April 29, 2010
No longer a beginner
I liked diving in Cozumel so much that we went back there in February. Going back to a familiar place is always nice, though when I do it I also always feel like I am missing an opportunity to explore something new instead.
As far as diving goes, returning to Cozumel was a bit of a coming-of-age trip for me. With the 15 dives I did with the Sand Dollar dive shop at the Wyndham there, my total is now 132 dives. That's nothing compared to enthusiastic divers who’ve been at it for years and decades, but still more than most.
I no longer feel like a beginning diver. I am no longer nervous before every dive. I usually, though not always, have more experience than most on a boat. That made me feel much more at ease. I also found myself helping others, offering suggestions, was asked for advice and even saw other divers imitating my form underwater.
Most of the time I felt completely in control, most of the time my buoyancy was just fine, and I knew that when I went through narrow swimthroughs I would neither bump into things nor kick up sand. I felt comfortable following the guide inside a wreck and didn't kick up silt in there either. When I descend I no longer anxiously dump air and then drop down feet first. Instead, I reach to my right shoulder and dump air from my BC through the valve there, then do a jackknife and dive down head-first. When my mask fogs a bit, I simply let in a bit of water and swirl it around so I have a clear field of vision again. I no longer spend every moment of a dive painfully aware that I am deep underwater and, should anything go wrong, I cannot breathe. I still think about it every now and then, but mostly I just enjoy the dives.
I found again how very important it is to equalize your ears properly, always. As you gain more experience, you do this pretty much automatically, but there will probably always be times when pressure sneaks up on you, or your body does not respond they way it normally does. I don’t know what I neglected to do that caused my left ear to not properly equalize during one of the dives, but two weeks later there was still residual rumbling in there, so something must have happened. Just like during my first ocean dives in Roatan where I didn’t slow down a descent during a sinus pain and paid for it with nose bleeds for several dives.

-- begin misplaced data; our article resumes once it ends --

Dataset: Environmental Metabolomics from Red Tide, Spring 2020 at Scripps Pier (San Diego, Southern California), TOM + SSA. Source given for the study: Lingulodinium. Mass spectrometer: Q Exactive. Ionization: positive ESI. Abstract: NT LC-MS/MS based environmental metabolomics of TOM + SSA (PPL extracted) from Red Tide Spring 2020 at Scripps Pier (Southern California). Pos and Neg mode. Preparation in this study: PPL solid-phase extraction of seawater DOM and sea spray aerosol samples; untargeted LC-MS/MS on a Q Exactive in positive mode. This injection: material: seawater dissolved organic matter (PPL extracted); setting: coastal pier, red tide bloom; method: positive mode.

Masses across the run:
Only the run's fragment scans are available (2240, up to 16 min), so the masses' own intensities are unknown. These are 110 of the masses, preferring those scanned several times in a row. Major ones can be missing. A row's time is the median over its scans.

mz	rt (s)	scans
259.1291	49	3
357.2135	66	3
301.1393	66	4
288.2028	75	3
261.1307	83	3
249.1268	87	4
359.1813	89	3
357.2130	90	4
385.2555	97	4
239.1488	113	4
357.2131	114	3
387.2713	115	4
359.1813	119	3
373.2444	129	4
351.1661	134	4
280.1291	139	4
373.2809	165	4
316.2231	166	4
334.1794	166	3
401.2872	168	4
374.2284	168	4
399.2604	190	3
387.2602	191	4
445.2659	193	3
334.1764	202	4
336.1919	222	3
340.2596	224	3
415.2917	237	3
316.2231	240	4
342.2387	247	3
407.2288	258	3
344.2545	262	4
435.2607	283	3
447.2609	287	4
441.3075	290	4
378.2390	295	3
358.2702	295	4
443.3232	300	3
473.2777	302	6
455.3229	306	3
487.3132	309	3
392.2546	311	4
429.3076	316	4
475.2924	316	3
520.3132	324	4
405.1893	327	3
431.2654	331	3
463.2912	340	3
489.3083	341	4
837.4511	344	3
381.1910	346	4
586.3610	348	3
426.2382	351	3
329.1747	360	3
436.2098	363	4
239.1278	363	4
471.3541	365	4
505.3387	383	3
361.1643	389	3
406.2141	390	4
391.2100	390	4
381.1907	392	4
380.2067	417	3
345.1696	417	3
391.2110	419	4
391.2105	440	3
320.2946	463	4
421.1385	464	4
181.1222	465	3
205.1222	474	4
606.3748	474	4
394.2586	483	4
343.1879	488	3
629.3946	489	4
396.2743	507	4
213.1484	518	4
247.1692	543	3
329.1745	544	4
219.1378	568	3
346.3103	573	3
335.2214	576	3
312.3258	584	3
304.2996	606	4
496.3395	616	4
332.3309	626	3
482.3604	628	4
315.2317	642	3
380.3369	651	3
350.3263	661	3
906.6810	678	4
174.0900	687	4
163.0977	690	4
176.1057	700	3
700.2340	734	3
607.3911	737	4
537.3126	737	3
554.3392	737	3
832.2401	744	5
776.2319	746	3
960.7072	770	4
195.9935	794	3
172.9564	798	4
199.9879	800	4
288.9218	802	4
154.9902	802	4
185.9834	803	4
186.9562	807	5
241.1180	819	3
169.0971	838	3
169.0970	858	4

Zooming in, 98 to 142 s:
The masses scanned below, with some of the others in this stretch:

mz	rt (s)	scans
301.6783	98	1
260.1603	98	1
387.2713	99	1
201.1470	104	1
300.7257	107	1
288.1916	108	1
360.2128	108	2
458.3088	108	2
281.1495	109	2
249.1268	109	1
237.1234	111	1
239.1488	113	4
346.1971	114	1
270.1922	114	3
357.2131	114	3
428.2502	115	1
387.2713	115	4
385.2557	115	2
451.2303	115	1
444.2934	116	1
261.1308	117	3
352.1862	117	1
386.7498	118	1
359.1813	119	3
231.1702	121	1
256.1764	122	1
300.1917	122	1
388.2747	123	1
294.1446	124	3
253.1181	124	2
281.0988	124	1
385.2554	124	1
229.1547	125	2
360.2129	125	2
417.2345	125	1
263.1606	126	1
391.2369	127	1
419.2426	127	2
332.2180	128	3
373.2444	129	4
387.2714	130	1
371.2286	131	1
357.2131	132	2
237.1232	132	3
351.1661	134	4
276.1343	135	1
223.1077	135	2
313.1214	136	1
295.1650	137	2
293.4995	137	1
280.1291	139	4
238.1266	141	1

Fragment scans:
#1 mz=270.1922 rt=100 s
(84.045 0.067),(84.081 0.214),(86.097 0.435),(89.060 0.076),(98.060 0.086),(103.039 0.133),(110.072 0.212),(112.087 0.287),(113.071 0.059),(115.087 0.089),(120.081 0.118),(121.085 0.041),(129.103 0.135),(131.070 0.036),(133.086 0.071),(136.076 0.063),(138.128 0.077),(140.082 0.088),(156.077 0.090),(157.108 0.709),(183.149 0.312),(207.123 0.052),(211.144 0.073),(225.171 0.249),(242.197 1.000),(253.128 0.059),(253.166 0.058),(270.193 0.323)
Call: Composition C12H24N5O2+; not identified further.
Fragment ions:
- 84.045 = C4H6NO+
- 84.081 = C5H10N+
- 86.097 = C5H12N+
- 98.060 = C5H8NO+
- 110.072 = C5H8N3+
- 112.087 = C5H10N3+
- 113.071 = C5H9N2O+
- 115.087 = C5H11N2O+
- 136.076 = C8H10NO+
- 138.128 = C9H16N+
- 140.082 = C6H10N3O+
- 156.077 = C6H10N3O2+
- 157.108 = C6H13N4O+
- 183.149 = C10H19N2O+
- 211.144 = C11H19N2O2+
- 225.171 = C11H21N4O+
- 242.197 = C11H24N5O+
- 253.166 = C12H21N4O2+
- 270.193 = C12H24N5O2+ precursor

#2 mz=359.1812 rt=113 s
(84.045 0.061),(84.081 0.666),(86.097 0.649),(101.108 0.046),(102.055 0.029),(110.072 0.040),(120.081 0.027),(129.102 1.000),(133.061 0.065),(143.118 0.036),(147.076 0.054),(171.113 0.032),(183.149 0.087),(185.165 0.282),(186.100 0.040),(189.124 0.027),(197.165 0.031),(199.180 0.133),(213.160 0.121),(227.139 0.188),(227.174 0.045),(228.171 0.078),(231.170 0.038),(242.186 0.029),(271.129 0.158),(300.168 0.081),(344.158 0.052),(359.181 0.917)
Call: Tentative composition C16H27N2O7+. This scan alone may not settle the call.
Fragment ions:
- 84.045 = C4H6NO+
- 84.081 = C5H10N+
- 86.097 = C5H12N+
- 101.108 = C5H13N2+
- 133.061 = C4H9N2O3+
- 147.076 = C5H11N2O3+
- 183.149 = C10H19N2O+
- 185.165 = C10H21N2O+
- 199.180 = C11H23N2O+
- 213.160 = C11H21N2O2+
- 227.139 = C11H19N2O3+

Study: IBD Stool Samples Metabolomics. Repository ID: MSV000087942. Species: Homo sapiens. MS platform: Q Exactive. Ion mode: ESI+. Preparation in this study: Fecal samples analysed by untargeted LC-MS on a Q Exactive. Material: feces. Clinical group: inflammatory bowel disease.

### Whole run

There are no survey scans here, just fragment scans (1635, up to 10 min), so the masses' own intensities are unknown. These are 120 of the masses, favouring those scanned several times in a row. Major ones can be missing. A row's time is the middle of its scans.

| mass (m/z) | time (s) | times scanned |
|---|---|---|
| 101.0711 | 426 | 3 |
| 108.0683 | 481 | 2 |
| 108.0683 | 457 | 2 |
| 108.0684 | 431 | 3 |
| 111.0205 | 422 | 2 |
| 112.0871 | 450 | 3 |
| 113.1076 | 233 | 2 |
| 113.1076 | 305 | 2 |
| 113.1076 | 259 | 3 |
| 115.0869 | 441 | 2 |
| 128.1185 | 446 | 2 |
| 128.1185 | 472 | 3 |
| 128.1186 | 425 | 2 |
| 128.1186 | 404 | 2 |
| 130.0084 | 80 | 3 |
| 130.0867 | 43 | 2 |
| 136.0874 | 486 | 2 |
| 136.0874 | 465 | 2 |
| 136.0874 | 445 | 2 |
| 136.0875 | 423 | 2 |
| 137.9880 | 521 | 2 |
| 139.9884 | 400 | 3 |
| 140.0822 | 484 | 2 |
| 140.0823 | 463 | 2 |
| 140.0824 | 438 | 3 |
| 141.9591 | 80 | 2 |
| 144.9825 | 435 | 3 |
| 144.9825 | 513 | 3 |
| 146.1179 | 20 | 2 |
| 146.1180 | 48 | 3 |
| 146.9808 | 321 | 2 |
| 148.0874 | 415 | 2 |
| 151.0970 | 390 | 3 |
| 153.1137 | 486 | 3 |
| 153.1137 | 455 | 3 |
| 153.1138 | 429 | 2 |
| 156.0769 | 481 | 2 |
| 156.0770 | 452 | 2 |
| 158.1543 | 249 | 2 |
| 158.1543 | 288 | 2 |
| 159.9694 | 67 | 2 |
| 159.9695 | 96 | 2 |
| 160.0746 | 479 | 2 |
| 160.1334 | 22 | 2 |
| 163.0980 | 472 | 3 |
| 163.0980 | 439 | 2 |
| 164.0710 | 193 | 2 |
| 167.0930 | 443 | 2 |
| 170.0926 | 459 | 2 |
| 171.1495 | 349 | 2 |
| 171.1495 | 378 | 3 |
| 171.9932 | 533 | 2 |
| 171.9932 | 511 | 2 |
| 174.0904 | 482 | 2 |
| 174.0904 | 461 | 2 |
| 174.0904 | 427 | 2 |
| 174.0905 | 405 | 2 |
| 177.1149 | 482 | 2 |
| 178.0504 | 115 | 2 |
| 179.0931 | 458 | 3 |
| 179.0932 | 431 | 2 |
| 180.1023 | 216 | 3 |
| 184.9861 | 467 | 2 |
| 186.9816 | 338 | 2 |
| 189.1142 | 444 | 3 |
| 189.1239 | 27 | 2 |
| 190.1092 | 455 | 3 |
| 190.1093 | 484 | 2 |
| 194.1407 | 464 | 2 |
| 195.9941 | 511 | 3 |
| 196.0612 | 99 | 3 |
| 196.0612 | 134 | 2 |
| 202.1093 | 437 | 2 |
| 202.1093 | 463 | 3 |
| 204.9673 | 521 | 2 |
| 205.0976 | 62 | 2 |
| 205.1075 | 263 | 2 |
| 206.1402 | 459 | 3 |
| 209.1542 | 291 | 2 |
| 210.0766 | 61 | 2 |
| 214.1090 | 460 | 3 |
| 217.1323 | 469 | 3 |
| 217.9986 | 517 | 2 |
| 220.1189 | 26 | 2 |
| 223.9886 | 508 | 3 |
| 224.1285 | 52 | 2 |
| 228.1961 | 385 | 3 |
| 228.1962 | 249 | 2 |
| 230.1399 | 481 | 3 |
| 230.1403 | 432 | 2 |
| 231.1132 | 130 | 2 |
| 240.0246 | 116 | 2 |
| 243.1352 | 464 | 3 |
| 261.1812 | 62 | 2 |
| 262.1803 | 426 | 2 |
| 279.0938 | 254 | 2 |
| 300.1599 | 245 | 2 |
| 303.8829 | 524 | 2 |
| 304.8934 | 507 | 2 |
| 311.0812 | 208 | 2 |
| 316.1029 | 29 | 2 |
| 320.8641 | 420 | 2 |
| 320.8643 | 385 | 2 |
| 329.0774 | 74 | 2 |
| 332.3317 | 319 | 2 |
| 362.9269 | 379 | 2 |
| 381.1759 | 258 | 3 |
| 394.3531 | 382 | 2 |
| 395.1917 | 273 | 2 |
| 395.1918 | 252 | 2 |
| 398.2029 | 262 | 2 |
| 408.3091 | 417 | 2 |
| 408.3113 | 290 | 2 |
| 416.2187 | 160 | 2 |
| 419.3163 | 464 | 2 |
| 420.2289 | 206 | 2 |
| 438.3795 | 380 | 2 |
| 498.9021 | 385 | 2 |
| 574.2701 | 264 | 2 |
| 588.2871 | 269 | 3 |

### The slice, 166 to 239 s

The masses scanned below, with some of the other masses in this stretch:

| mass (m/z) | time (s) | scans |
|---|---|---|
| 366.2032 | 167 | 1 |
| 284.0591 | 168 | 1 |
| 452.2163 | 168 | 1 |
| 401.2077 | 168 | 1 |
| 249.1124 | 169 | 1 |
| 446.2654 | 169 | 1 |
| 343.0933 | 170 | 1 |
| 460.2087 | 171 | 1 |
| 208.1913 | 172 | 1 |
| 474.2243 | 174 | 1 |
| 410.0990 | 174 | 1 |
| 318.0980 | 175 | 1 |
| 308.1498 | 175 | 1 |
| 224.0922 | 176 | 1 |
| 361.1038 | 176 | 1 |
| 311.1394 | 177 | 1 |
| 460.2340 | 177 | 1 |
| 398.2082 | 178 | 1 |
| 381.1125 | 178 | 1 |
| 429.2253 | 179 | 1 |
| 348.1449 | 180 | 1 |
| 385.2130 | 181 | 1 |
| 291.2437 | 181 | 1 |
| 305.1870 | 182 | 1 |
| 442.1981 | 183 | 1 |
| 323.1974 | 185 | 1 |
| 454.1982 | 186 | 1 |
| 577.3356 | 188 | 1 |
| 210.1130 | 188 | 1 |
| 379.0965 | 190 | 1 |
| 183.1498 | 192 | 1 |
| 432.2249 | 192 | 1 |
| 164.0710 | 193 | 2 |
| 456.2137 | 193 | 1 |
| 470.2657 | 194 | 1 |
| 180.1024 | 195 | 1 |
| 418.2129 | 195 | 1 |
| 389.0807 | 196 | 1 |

It’s also amazing what difference little things like the right regulator mouthpiece can make. This had been an issue for me almost from the start of my diving career. The standard mouthpiece hurt my gums and I felt like I was constantly fighting it as the air hose from the tank tried to twist it into a position that was not comfortable for me. The latter was addressed by replacing the standard hose on my Scubapro second stage with an Atomic Comfort Swivel hose, which must be one of the all-time greatest ergonomic innovations in scuba. The former was fixed by replacing the hard, one-size-fits-all mouthpiece with a custom mouthpiece by SeaCure. It’s made of a special plastic that you heat up, bite on it, then let cool off. Presto: custom mouthpiece. That made a huge difference as well. Between the two, all discomfort is now gone.
130 dives is nothing compared to Carol's 2500, or the hundreds that many recreational divers compile over the years, but it did make a difference.